1 Introduction

Hope is of vital importance for societies because it is part of the vision of society. This vision may be an ecological one, or a vision of a just society, in which equality and respect for human rights will reign (Bloch 1968; Freire 1994; Moltmann 2005). At an individual level, writers have also emphasized the importance of hope, such as the crucial role of hope in enduring and surviving hardship (Frankl 2014). Christian writers have held hope in high esteem, as illustrated in Paul’s triad “faith, hope, and love,” whereas the ancient Greeks held mixed or negative views on hope (Eliott 2005, pp. 5–6; Nussbaum 1992, pp. 150, 461). Philosophers and other scholars have described some characteristics of hope: “(1) futurity—a future dimension of what is hoped for, (2) possibility—the outcome is possible but not certain (neither zero nor one), (3) desirability—what is hoped for is seen as good in some respect, and (4) agency—hoping agents engage in activities to reach their hope” (Olsman 2015, p. 8; see also, Averill et al. 1990, pp. 9–35; Martin 2014; Nunn 2005, pp. 63–77; Walker 2006, pp. 40–71).

Still, we should note that these characteristics cannot solve all conceptual problems. For example, some people with an incurable disease hope for a cure, and this calls into question the possibility of hope because the outcome of this hope will be zero. Other people hope that something bad will happen to a family member whom they hate, and this undermines the desirability of hope. Furthermore, hope may be conceptualized differently in various contexts, such as different health care contexts (Herrestad et al. 2014). An overview of the role of hope in these health care contexts, including conceptualizations of hope, has not been provided. The objectives of this study were (1) to provide an overview of review studies on hope in health care and to describe (2) conceptualizations of hope, (3) antecedents and consequences of hope, and (4) ethical topics related to hope. The findings will also aid reflection on the role of spirituality in health care, since hope is a central topic in spiritual care (Capps 2001; Gijsberts et al. 2019; Lester 1995; Olsman 2020).

2 Methods

A synthesis of review studies on hope in health care was conducted. Electronic databases were searched by a clinical librarian on March 21, 2019: PubMed (medicine), Embase (medicine), Emcare (nursing), and PsychINFO (psychology/psychiatry). The following search terms, and derivatives thereof, were used: (hope OR hopefulness) AND (review OR synthesis OR meta-analysis). Review studies were included when the Abstract explicitly mentioned hope as one of the findings, and when they described hope within the context of health care. The following were excluded:

  • studies on hopelessness, or

  • studies on hope in health (not on health care or illness), or

  • studies that were publications other than journal papers, or

  • studies with a title and abstract written in a language other than Dutch, English, German, French, or Spanish, or

  • studies that had searched only one database, or

  • studies that were not review, meta-synthesis or meta-analysis study

The search led to 101 references in PubMed, 219 in Embase, 161 in Emcare, and 57 in PsycINFO. In total, 538 references were found, of which 144 were duplicates. The titles and abstracts of the 394 remaining references were screened first. Of the 394 references, 166 were excluded because they did not describe hope in health care, and 108 studies described the topic under investigation but were excluded because they were not review studies. The remaining 120 studies were then screened on full-text. Of these studies, 21 had not systematically searched in two or more databases, 11 were untraceable, whereas eight references were not conducted within the context of health care. Four references did not describe, or barely described, hope in health care, one was not written in one of the chosen languages, one was not a journal paper, and one was a study protocol and not the review study itself. Hence, based on the screening of the full-texts (n = 120), 47 references were excluded.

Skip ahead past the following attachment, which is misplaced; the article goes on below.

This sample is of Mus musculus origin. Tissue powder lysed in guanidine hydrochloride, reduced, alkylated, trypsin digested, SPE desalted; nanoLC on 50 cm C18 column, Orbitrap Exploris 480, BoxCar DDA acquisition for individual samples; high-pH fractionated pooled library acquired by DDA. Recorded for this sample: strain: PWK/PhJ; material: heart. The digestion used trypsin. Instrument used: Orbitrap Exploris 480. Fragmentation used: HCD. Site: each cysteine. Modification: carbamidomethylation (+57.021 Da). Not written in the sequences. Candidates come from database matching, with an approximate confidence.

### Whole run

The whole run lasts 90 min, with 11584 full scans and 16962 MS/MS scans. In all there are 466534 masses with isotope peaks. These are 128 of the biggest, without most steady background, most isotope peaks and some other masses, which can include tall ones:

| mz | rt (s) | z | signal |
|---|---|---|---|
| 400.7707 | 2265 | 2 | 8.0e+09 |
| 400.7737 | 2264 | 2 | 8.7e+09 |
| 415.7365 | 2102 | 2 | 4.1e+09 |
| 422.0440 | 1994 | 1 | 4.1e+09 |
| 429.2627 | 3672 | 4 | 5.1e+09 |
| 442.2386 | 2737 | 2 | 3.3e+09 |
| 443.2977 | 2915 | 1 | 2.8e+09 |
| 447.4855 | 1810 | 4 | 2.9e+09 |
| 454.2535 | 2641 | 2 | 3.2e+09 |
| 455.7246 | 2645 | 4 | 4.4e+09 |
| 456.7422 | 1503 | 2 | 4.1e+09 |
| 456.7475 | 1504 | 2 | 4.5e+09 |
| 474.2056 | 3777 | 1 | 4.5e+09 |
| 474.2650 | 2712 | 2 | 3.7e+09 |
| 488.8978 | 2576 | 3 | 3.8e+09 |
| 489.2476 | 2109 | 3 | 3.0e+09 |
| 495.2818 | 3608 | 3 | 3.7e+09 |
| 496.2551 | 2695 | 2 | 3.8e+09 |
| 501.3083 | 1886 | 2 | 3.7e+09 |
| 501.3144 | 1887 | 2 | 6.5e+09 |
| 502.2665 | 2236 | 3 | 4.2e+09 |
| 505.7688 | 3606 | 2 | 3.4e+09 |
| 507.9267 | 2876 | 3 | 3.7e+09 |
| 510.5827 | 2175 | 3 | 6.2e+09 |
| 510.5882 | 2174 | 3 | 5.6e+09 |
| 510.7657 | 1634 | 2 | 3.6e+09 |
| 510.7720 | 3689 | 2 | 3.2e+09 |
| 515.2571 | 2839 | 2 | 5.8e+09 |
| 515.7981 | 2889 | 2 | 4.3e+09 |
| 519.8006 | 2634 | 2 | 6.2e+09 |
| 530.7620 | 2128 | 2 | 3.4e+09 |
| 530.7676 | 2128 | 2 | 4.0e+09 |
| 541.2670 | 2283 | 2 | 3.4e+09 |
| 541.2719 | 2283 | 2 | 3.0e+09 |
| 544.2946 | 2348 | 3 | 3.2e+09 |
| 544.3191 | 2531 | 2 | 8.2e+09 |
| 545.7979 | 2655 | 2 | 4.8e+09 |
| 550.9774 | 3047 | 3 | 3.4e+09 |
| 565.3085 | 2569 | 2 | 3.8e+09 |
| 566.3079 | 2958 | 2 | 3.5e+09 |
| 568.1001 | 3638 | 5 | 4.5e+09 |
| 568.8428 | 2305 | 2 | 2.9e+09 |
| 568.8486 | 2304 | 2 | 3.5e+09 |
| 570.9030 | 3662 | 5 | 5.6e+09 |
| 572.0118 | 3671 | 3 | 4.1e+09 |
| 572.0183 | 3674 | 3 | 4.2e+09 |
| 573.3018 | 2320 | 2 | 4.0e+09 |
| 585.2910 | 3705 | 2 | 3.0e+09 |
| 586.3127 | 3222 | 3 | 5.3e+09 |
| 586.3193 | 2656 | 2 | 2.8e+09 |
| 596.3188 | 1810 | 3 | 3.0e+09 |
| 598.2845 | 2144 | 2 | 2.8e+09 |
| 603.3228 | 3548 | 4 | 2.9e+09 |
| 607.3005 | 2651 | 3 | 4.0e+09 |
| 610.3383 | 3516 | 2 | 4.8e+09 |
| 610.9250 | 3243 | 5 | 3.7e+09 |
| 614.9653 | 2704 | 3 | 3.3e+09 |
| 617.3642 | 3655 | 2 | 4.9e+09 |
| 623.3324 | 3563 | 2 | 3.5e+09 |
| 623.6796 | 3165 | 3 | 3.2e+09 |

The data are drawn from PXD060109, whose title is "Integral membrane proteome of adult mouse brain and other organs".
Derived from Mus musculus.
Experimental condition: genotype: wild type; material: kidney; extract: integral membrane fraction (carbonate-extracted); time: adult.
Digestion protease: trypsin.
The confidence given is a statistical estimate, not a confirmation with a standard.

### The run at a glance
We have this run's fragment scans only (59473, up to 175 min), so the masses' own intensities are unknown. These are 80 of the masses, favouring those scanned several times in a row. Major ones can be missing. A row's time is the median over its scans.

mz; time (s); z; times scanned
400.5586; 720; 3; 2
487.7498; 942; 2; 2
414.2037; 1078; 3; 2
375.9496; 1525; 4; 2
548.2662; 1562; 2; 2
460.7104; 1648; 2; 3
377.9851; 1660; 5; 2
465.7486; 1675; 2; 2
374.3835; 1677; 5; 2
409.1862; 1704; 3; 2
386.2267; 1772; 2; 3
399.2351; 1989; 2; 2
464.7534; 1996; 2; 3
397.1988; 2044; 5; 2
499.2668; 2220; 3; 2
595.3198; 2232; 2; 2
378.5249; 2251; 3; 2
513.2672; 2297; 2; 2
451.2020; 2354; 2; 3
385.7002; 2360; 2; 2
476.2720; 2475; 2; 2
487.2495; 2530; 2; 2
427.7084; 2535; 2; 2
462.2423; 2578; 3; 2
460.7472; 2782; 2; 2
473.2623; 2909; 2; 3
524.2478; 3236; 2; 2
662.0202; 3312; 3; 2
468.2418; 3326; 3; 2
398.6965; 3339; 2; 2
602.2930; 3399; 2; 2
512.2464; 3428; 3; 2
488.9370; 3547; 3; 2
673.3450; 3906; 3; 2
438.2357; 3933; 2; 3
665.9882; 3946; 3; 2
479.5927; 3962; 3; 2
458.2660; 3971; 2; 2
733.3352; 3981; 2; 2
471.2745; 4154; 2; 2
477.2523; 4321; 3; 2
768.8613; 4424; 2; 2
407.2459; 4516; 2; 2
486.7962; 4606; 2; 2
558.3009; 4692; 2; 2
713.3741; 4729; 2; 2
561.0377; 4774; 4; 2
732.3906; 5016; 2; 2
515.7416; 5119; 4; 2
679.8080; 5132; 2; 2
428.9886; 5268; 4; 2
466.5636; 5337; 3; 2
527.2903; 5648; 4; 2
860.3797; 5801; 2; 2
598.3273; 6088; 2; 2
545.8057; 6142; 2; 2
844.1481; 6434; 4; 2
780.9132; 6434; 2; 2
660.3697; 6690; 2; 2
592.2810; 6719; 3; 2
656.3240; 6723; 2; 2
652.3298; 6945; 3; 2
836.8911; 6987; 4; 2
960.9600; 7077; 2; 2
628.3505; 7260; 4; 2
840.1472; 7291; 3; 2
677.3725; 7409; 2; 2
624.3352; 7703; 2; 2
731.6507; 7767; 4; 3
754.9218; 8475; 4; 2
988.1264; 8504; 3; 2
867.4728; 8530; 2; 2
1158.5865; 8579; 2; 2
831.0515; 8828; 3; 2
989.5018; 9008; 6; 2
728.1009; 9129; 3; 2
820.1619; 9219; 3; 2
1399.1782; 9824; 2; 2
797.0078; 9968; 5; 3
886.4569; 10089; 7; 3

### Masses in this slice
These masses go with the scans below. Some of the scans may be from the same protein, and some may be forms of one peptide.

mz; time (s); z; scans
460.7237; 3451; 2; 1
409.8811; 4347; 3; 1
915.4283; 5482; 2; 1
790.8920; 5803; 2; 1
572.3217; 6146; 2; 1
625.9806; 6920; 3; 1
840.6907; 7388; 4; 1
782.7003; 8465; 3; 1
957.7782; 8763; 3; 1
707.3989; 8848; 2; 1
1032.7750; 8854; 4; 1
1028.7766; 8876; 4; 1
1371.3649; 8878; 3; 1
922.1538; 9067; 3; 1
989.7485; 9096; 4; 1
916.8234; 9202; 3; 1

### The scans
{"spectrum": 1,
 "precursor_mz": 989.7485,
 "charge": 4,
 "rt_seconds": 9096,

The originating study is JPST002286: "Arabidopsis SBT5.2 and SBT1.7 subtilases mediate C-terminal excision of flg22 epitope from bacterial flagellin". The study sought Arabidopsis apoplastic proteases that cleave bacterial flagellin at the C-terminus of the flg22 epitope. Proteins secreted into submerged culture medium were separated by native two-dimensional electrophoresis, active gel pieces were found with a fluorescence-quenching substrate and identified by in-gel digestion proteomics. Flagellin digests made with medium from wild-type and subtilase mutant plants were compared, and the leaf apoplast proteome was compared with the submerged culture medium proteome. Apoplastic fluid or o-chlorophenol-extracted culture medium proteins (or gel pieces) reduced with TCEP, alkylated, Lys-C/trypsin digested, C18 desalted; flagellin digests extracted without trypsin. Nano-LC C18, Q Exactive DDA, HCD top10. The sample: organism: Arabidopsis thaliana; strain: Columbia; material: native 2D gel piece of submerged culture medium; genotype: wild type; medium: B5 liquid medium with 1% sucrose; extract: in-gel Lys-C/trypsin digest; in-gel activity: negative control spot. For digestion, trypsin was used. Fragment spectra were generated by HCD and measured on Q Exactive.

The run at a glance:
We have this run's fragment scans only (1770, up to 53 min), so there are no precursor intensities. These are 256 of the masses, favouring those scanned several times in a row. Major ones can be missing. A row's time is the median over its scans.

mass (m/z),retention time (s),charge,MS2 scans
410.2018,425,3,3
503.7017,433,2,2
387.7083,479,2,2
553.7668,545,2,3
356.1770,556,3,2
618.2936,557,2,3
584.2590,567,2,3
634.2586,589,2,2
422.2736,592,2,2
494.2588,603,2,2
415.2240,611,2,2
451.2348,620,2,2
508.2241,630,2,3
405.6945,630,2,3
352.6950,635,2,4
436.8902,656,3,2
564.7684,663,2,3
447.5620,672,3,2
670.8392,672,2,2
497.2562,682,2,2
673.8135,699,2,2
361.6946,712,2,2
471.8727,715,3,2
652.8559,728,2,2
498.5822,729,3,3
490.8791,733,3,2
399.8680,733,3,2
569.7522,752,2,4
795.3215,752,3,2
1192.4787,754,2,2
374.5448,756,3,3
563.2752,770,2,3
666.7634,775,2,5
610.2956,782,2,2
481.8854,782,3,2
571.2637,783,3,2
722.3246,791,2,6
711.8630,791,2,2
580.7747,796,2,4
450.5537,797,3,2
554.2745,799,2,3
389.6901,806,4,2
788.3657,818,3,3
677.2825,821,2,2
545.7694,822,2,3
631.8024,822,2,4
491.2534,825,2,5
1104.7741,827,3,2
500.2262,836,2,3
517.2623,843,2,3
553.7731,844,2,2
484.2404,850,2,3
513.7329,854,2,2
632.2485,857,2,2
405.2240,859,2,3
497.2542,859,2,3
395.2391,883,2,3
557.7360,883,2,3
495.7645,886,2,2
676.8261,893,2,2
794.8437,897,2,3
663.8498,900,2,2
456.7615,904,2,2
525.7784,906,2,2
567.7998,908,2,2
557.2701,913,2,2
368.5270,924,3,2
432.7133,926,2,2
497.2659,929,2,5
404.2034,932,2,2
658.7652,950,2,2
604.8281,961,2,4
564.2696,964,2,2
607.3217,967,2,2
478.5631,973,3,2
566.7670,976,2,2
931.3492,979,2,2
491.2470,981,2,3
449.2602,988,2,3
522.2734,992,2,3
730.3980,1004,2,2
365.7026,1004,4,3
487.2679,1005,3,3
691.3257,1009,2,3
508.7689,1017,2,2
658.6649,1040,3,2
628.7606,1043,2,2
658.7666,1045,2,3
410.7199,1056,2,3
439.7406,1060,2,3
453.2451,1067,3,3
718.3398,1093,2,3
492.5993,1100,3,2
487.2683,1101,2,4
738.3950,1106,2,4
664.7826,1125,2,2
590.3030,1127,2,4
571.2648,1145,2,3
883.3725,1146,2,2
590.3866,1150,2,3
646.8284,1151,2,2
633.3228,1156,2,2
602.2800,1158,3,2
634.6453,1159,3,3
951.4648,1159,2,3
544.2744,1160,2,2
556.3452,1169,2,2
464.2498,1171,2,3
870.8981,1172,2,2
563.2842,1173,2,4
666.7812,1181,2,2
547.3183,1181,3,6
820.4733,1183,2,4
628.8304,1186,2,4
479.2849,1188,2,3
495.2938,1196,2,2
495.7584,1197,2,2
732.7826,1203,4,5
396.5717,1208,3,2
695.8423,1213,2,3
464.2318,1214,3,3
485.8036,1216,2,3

This meant that 73 references were included in this study. The characteristics of the studies selected, such as objective and their health care context, were described. The research objectives of our study were used to analyze the findings of these studies thematically, utilizing Microsoft Excel. A column was created for each objective: to describe conceptualizations of hope, antecedents and consequences of hope, and ethical topics related to hope. Then, each column was analyzed, looking for similarities and differences between the various review studies.

3 Results

3.1 Included Studies

Seventy-three review studies were selected, published between 1997 and 2019, and are listed in Appendix Table 11.1, at the end of this chapter. For the sake of brevity, only author, year of publication, and objective of the review study are presented in this Appendix. The health care contexts of these studies were: mental health care (n = 16), oncology (n = 12), neurology (n = 10), palliative care (n = 9), pediatrics (n = 7), geriatrics/elderly care (n = 4), chronic health care (n = 3), other (n = 12).

3.2 Conceptualizations

Hope was found to be a multidimensional construct that might change over time (Duggleby et al. 2010; Kylmä and Vehviläinen-Julkunen 1997; Wayland et al. 2016). A frequently mentioned distinction was the difference between the doing and being of hope. The doing referred to the action or process of hoping for something in the future. The (relational) being of hope was a state of living with hope (Bright et al. 2011; Kylmä et al. 2009; Lohne 2001). I found three conceptualizations, in which these dimensions become tangible.

Hope was (1) an expectation, that was a positive, yet realistic, appraisal of an uncertain future outcome, like the hope of chronic heart failure patients that their condition would not worsen, or hope for transplants in children and adolescents with cystic fibrosis (Caboral et al. 2012; Connell et al. 2012; Duggleby et al. 2010, 2012; Jamieson et al. 2014; Leamy et al. 2011; Olsman et al. 2014; Schrank et al. 2008; Tutton et al. 2009; Wiles et al. 2008).